In May, the Bush Administration revised a report issued by the U.S. Privacy and Civil Liberties Oversight Board, including removal of language indicating that intelligence officials deemed anti-terrorism programs as "potentially problematic intrusions on civil liberties," according to The Washington Post. The newspaper also reported that the White House deleted a reference on how the U.S. Department of Homeland Security "assigns 'risk' ratings to people entering the United States under the Automated Targeting System." DHS in December drew firefrom business travel and civil liberties groups, as well as some European officials, when the passenger component of ATS was made public.
European Commissioner responsible for Justice, Freedom and Security Franco Frattini in a December speech said there were "significant differences" between how PNR data is handled within ATS and how DHS and the European Union agreed it should be handled. "I am sure that any new agreement will provide for a high level of data protection for all PNR data transferred under the agreement while protecting the security of our citizens," he had said. Frattini also was involved in hammering out the newest PNR data transfer agreement.
In addition to behind-the-scenes data checking that passengers do not see, more foreigners are being asked to provide biometric data such as fingerprints when entering the country, as part of the US-VISIT entry program now in place at 116 airports. A similar plan to collect biometric data from exiting foreigners also is in the works, though behind schedule, according to a U.S. Government Accountability Office report.
"DHS recently informed us that it had decided, regrettably without prior consultation, to require airlines [rather than law enforcement officials] to collect the biometric information for US-VISIT/Exit. This is very bad news for airline customers and it will get worse for them in the future," said Air Transport Association president James May, during testimony before a U.S. House of Representatives subcommittee last week. "Airlines are increasingly offering their customers the opportunity to check in before they get to the airport, through online and other communications technology. Customers appreciate the ease of pre-airport check-in and, consequently, airlines are working to minimize airport-based transactions. DHS, in contrast, envisions a system of continued airline physical interaction with every customer at the airport."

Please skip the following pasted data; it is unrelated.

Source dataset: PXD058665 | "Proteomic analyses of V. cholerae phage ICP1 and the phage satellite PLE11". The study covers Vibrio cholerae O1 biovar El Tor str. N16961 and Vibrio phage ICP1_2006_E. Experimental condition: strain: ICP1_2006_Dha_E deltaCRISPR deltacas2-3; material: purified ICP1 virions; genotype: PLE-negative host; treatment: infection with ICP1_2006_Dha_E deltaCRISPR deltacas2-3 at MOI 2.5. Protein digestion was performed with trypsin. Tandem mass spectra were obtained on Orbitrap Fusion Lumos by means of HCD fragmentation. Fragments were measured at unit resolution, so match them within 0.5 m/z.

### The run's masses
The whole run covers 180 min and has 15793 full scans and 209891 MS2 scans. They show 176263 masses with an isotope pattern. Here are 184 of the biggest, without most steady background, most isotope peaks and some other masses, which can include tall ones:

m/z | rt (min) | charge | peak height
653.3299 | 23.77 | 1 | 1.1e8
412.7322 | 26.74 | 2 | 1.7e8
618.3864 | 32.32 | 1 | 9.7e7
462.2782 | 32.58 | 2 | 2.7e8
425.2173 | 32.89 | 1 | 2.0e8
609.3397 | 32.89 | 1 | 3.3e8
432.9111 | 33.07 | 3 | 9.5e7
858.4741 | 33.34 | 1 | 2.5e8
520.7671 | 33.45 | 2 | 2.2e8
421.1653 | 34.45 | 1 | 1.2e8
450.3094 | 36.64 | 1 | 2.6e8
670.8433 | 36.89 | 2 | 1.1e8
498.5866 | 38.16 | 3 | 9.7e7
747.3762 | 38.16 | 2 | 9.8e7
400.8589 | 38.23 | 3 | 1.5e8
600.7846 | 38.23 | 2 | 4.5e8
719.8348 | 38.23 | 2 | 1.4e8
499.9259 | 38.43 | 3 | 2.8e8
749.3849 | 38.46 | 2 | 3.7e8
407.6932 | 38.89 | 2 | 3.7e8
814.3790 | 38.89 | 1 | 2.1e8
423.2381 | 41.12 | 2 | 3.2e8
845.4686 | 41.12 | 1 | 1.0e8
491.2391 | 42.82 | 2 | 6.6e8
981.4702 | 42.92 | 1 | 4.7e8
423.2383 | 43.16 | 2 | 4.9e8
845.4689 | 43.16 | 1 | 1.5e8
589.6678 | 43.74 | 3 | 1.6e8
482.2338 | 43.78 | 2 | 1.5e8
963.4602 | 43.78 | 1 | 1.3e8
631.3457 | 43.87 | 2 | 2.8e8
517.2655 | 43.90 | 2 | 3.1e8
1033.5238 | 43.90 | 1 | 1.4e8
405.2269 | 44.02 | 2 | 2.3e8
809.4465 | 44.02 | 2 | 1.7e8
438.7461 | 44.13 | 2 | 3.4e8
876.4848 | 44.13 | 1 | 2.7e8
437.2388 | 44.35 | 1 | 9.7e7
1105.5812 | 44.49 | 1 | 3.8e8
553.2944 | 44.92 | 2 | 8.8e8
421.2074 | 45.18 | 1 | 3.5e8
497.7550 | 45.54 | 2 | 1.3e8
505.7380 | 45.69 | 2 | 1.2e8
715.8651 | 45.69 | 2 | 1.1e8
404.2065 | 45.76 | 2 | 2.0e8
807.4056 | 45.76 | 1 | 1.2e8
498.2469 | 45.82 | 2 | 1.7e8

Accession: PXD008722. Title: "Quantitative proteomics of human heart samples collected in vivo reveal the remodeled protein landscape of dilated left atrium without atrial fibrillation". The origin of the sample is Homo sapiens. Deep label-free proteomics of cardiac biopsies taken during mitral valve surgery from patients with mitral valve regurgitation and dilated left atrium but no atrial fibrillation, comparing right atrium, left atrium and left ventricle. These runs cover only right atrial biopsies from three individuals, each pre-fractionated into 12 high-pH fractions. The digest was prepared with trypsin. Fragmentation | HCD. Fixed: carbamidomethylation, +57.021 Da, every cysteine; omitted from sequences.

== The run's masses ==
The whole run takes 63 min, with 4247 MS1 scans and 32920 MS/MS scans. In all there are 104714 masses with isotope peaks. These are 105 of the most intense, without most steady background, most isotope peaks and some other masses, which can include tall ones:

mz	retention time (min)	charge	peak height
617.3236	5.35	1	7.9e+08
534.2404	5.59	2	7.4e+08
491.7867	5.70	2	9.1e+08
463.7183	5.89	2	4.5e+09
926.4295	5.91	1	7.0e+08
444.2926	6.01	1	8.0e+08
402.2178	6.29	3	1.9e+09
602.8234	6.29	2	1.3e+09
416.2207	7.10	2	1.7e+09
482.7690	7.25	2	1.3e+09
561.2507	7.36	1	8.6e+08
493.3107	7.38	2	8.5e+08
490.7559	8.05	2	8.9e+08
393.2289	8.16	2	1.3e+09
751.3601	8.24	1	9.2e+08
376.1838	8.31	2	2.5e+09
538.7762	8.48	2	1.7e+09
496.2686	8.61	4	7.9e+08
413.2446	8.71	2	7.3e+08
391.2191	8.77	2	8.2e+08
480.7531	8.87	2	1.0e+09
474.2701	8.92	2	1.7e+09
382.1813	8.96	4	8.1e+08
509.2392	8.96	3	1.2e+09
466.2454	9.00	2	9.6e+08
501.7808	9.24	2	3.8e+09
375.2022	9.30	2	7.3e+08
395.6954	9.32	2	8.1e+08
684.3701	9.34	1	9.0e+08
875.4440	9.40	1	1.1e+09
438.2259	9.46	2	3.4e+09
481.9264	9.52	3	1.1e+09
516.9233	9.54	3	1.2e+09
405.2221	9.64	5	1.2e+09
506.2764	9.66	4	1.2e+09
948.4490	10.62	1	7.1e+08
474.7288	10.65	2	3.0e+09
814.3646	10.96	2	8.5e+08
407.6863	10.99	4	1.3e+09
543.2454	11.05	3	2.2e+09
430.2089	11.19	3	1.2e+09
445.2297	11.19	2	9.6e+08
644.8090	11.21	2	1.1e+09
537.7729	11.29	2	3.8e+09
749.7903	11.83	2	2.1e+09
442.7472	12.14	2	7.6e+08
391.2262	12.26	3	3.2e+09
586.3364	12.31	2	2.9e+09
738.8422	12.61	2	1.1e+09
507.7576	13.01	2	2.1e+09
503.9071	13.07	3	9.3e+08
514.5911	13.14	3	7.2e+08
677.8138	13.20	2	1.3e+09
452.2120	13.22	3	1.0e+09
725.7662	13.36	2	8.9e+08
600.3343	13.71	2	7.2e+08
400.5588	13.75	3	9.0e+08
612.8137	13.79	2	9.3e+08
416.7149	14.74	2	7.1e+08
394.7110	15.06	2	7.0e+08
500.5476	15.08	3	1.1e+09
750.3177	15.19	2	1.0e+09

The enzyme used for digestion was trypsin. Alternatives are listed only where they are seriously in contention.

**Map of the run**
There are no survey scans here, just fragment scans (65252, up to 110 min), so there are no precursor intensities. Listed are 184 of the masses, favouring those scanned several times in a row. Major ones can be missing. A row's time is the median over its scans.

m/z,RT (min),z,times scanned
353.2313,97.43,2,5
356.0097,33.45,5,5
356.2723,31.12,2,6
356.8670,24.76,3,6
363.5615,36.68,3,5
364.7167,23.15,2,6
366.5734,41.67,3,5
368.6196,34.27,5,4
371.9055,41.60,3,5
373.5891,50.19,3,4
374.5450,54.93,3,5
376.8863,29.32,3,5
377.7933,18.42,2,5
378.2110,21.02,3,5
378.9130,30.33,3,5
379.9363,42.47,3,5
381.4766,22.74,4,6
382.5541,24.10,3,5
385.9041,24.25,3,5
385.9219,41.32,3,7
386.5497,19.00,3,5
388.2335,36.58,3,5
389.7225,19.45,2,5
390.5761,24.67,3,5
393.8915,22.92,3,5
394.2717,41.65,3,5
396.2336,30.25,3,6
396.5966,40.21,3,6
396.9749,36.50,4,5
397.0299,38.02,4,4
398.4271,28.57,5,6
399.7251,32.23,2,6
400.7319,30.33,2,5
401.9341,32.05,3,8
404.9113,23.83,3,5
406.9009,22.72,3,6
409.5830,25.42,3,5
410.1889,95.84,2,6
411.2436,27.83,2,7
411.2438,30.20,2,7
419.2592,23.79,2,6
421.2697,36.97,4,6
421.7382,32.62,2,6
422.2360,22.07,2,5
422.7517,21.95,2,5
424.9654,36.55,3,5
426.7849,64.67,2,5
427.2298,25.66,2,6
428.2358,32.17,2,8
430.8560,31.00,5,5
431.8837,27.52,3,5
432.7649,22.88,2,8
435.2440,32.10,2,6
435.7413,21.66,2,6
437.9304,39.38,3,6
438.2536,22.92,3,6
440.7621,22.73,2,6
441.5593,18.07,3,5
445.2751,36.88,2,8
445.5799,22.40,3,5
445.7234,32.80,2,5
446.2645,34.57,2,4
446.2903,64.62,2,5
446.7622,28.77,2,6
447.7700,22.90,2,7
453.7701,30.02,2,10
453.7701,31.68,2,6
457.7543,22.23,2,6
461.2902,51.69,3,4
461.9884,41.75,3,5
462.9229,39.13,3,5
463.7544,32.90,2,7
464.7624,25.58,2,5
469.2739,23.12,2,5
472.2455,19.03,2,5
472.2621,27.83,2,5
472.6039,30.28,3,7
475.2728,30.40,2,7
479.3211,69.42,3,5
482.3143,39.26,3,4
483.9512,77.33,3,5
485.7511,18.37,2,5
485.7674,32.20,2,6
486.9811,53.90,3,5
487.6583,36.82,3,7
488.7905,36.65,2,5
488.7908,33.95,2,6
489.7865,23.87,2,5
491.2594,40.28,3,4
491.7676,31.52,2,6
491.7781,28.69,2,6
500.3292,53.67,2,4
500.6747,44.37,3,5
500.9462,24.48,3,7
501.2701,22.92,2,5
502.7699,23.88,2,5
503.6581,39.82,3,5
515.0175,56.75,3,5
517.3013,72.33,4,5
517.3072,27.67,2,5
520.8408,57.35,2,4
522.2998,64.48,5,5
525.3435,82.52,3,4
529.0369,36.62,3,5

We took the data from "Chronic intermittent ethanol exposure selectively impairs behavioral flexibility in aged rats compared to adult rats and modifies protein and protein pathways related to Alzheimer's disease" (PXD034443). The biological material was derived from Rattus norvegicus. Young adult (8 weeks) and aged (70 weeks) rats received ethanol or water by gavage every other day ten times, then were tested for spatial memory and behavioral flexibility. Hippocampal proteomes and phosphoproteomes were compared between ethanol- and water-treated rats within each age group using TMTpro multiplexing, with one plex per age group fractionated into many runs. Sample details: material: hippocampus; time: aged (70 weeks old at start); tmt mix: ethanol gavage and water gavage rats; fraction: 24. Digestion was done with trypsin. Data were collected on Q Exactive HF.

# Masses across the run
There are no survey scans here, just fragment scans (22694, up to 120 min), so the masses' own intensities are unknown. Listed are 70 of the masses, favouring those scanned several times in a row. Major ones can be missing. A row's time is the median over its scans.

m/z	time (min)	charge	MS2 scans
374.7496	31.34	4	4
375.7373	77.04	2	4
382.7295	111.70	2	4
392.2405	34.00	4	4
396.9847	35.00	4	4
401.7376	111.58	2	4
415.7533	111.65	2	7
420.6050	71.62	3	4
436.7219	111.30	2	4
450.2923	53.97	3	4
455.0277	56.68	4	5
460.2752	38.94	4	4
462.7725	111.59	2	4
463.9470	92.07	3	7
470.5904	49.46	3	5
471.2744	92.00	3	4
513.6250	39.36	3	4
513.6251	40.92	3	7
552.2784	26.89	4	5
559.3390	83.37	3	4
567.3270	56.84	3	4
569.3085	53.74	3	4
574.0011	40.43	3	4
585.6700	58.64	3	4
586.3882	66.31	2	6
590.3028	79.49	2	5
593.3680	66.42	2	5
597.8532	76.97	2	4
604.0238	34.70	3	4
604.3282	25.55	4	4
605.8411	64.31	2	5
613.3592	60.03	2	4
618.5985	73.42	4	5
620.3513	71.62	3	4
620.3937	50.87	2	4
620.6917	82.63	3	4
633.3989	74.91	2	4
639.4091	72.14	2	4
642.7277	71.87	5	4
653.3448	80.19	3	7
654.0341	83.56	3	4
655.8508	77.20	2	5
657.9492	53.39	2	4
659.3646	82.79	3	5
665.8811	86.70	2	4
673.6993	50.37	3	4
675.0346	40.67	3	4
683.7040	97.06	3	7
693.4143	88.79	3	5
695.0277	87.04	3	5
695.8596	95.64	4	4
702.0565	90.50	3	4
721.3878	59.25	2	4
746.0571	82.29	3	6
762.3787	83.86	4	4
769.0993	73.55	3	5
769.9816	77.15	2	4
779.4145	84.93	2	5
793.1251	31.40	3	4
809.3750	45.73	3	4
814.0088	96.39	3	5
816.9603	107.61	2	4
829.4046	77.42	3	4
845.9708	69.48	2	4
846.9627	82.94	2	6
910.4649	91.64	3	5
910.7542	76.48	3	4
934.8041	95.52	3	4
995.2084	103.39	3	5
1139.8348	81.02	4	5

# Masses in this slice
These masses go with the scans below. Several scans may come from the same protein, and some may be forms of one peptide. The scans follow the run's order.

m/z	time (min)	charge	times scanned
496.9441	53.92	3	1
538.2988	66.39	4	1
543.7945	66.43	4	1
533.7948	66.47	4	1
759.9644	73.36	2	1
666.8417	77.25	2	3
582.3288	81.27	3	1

Regarding such programs and other U.S. security efforts, 20 of 25 U.S. mayors told Tourism Economics that the "uncertainty and unpredictability" of U.S. air travel requirements has reduced the number of foreign visitors to their cities.
To overcome such perceptions, the Senate Commerce Committee last week passed the Travel Promotion Act of 2007 calling for the creation of a non-profit "Corporation for Travel Promotion," as well as an Office of Travel Promotion within the Department of Commerce. The non-profit group would have a 15-member board representing state and federal governments, higher education and the travel industry. It would be initially financed by borrowing $10 million from the U.S Treasury, and then through contributions and other non-federal funding. The federal government would then match that funding through a Travel Promotion Fund within in the Treasury, which would be finance by a $10 user fee imposed on inbound international travelers from the 27 countries participating in the U.S. visa waiver program.
The legislation also directs the Secretary of Homeland Security to establish a "model port of entry program" at the 20 busiest international gateway airports and hire additional Customs and Border Protection officers "to address staffing shortages" at those airports. The bill has been reported to the full Senate for consideration.